After lunch, Will Falk (Executive in Residence, Think Research) and Dr. Sacha Bhatia (Director, Institute for Health System Solutions and Virtual Care, Women’s College Hospital) explored the concept of building a sensible policy framework for virtual care, to provide opportunities for a thriving community of Canadian digital companies to expand, while helping support doctors and nurses better care for patients in their plenary session: “How Virtual Care is Modernizing Canada’s Healthcare System to Meet the Needs of Patients and their Families.” This was followed by a presentation on “Bots and Robotics: Transformation and Innovation Challenges and Methods” by Emmanuel Casalino (Health Practice, Ernst and Young) and Janos Nadas (Sr Manager, Deloitte Canada), who shared why transforming organizations to embrace automation or identifying how to innovatively leverage robots are not straightforward.

Mark Rajack (Innovation and Partnerships, Niagara HealthDigital) then presented “Trust and Mobile: Driving Scale and Unlocking Future Innovations of Connected Digital Health,” an overview of how emerging technologies and design patterns such as federated digital trust and blockchain will change how patients and providers interact with the healthcare system by delivering a truly scaled out secure ecosystem of mobile applications and services that will drive the connected digital health system of the future.

Twenty years ago, only about one-in-four Canadians had Internet access – and most clinician practices were entirely paper-based. Today, clinicians in Ontario and across the country are using digital health tools to record and track patient health records, access lab results, receive medical reports and discharge notifications from hospitals and specialty clinics, and get advice from specialists that would otherwise require patients to make unnecessary in-person visits. In the near future, it’s expected that clinicians will have comprehensive access to digital health tools and services that manage patients’ medication history, track immunization records, and more. OntarioMD has now helped more than 16,000 community-based physicians, specialists and nurse practitioners connect and use EMRs. Sarah Hutchison (Chief Executive Officer, OntarioMD) asked tough questions about how to engage in dialogue, listen to ideas and understand the importance of integrating patient information to learn about what it takes to engage and support physicians and other healthcare providers with digital health, and how to get physician input so they can champion its value to colleagues, in her presentation “Not Without Me: The End User in the Digital Health System.”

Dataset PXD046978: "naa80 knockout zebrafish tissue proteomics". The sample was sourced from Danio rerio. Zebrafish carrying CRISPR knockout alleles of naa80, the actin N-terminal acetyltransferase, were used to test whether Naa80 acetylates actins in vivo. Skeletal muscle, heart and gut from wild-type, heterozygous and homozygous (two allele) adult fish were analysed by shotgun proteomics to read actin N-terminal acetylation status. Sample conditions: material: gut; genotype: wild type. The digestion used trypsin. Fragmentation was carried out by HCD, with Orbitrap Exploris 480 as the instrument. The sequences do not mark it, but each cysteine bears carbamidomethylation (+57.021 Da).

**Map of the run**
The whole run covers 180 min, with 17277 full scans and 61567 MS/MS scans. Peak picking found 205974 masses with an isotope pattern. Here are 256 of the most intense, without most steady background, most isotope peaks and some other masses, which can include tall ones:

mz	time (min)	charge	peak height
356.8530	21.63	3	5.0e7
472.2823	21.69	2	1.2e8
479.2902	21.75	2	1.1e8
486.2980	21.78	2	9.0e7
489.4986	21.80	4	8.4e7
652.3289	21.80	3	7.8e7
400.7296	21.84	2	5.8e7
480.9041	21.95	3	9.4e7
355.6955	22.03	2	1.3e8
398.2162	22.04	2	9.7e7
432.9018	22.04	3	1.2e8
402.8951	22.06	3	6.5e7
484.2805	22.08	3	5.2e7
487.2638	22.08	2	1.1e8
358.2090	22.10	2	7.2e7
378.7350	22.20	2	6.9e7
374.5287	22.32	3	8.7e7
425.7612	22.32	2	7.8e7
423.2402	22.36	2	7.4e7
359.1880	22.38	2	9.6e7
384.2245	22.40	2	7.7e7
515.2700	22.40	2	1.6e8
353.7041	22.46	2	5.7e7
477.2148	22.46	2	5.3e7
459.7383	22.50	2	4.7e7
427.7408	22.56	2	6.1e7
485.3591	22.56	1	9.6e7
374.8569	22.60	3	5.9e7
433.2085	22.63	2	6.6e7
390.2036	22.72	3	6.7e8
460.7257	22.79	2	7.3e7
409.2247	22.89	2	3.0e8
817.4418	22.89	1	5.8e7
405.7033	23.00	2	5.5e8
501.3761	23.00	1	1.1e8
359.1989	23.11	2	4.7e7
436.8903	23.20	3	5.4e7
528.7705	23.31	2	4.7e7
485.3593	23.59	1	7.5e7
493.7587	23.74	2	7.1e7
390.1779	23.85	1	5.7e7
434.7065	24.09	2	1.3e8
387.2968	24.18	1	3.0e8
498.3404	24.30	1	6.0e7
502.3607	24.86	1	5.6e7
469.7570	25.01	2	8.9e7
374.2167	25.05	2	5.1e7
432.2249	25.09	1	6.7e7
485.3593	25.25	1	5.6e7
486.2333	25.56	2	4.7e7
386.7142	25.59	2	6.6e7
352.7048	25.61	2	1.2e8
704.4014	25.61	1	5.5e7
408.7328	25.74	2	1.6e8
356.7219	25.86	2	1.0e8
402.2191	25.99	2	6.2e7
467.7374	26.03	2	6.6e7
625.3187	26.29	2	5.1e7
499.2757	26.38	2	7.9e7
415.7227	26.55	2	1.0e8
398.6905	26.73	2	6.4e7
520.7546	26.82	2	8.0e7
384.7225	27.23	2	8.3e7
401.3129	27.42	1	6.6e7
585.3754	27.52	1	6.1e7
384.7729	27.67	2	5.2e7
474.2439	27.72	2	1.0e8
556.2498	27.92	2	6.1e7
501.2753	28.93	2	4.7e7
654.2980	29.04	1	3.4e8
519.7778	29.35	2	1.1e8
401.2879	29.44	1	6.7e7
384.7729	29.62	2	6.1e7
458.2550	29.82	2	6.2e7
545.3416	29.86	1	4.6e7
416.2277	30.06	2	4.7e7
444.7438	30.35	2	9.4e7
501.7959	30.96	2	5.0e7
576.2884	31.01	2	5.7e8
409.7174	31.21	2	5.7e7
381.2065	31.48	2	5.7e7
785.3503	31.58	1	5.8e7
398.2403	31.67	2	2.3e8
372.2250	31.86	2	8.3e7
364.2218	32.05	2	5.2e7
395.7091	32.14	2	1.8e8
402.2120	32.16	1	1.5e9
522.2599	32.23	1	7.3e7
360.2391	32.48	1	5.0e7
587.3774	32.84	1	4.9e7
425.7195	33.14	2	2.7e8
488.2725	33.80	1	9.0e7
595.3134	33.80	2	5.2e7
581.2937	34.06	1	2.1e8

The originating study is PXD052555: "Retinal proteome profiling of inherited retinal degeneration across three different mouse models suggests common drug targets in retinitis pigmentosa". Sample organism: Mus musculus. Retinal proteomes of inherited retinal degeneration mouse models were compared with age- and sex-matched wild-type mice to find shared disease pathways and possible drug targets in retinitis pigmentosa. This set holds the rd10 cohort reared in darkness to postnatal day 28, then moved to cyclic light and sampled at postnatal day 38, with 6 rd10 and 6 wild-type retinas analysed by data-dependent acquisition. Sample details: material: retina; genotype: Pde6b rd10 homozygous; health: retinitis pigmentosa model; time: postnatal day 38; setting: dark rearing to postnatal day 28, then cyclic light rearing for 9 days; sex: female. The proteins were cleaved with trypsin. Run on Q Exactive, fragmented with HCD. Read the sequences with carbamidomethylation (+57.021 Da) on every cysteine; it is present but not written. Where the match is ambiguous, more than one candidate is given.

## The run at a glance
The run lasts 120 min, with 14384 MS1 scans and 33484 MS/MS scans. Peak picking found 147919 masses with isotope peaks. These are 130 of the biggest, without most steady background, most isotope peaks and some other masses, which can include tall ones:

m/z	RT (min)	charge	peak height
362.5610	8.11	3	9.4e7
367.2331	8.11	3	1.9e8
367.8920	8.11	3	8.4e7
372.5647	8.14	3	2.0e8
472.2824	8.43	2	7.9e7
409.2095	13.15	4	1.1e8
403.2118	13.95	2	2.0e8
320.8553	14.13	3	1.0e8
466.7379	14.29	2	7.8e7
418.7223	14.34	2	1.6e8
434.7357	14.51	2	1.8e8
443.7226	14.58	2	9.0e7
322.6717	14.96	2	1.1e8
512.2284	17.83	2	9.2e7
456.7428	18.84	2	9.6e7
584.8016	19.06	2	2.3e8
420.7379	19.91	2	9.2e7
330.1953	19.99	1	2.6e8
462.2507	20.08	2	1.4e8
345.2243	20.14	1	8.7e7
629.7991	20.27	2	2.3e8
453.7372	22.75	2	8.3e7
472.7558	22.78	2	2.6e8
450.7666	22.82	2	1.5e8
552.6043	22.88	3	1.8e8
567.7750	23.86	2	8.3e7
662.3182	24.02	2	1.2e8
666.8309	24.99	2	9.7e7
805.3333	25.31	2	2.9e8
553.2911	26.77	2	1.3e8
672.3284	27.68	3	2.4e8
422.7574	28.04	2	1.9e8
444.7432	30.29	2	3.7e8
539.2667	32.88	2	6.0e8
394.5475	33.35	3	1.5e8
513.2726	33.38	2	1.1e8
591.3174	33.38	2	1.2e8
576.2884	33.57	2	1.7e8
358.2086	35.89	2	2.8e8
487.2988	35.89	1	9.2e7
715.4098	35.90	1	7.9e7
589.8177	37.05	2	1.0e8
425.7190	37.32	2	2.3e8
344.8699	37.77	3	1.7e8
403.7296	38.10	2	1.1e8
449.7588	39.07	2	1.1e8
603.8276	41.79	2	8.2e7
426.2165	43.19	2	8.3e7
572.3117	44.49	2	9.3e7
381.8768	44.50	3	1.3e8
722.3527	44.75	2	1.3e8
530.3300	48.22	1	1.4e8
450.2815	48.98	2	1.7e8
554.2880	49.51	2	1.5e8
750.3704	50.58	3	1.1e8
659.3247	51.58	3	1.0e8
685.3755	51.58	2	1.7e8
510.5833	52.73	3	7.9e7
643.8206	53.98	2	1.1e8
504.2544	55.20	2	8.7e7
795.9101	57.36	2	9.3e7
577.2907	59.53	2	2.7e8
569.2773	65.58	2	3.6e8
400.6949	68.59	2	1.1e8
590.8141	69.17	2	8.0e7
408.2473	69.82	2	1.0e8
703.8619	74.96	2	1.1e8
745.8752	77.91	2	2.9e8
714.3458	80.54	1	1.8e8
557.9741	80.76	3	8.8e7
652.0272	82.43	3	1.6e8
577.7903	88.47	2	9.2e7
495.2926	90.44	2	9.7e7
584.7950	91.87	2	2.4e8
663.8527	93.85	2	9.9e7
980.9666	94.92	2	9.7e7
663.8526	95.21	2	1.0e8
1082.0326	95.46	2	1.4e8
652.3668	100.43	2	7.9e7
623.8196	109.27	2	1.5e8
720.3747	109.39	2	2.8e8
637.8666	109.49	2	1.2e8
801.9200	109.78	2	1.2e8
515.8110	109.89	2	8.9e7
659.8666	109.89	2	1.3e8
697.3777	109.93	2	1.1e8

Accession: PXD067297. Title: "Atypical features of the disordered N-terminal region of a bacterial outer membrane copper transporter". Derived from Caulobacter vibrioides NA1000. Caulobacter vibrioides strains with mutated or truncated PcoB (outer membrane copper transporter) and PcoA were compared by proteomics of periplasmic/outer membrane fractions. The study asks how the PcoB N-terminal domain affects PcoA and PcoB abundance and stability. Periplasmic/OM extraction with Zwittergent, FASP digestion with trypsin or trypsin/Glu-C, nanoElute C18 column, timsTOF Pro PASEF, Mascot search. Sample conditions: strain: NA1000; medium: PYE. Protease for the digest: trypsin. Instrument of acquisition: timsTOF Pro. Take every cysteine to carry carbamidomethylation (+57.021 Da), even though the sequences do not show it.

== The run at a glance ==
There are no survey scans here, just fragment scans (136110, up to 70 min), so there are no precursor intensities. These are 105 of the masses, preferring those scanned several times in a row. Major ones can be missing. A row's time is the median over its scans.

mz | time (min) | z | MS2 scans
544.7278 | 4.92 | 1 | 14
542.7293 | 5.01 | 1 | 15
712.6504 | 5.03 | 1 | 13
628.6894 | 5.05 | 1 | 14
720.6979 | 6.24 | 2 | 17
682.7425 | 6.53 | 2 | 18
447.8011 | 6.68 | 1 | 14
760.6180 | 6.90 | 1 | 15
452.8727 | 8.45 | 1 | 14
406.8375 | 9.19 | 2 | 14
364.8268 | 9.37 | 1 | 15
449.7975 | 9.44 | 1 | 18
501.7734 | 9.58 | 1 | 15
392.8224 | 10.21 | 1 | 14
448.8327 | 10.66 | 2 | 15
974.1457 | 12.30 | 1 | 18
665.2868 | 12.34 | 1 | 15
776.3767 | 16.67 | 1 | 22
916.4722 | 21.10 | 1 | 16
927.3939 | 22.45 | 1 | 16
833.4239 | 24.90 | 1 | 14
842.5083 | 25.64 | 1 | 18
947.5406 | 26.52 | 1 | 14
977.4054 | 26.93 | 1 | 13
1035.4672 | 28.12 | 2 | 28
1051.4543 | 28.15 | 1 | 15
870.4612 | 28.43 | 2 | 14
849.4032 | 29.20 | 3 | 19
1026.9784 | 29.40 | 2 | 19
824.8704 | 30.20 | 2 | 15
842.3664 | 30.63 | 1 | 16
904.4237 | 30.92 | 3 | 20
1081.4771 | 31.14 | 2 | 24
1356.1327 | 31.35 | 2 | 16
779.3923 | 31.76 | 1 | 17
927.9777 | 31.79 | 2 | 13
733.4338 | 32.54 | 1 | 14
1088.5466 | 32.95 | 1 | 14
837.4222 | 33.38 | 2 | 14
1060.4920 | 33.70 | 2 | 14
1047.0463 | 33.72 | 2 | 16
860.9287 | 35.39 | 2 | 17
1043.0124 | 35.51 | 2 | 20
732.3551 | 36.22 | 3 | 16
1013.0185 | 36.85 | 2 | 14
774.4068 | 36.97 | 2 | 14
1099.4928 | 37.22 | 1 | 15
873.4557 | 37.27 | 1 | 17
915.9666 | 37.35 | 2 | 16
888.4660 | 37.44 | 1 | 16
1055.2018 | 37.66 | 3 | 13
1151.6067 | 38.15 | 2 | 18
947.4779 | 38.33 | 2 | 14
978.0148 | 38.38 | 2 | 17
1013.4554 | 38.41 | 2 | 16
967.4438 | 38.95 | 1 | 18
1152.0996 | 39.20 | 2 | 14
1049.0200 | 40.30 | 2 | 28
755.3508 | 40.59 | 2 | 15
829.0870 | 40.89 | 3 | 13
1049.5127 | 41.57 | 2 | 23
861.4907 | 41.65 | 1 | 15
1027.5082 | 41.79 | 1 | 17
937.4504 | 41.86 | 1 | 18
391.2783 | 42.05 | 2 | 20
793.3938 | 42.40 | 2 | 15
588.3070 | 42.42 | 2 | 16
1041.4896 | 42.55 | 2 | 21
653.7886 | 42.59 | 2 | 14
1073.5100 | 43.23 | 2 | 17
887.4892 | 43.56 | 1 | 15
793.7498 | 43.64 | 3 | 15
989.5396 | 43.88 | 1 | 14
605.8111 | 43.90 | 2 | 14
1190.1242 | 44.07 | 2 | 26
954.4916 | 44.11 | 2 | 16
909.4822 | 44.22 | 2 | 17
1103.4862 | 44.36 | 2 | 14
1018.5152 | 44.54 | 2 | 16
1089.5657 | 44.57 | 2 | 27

The conference culminated with a discussion on “Engaging Patients in Their Communities” led by Dr. Puneet Seth (Chief Medical Officer, InputHealth), Will Falk (Executive in Residence, Think Research), Dr. Sacha Bhatia (Director, WCH-WIHV), and Sarah Hutchison (OntarioMD). Canada’s Digital Health industry will need to rely on a change in mindset to keep in step with today’s user and advances in technology (smartphones, voice search, wearables are just a few) in the face of challenges or barriers like regulations, privacy concerns and labour negotiations, to deliver significant impact and transformative care like virtualization.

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Eileen McPhee

Eileen McPhee

Communications Manager, Digital Health Canada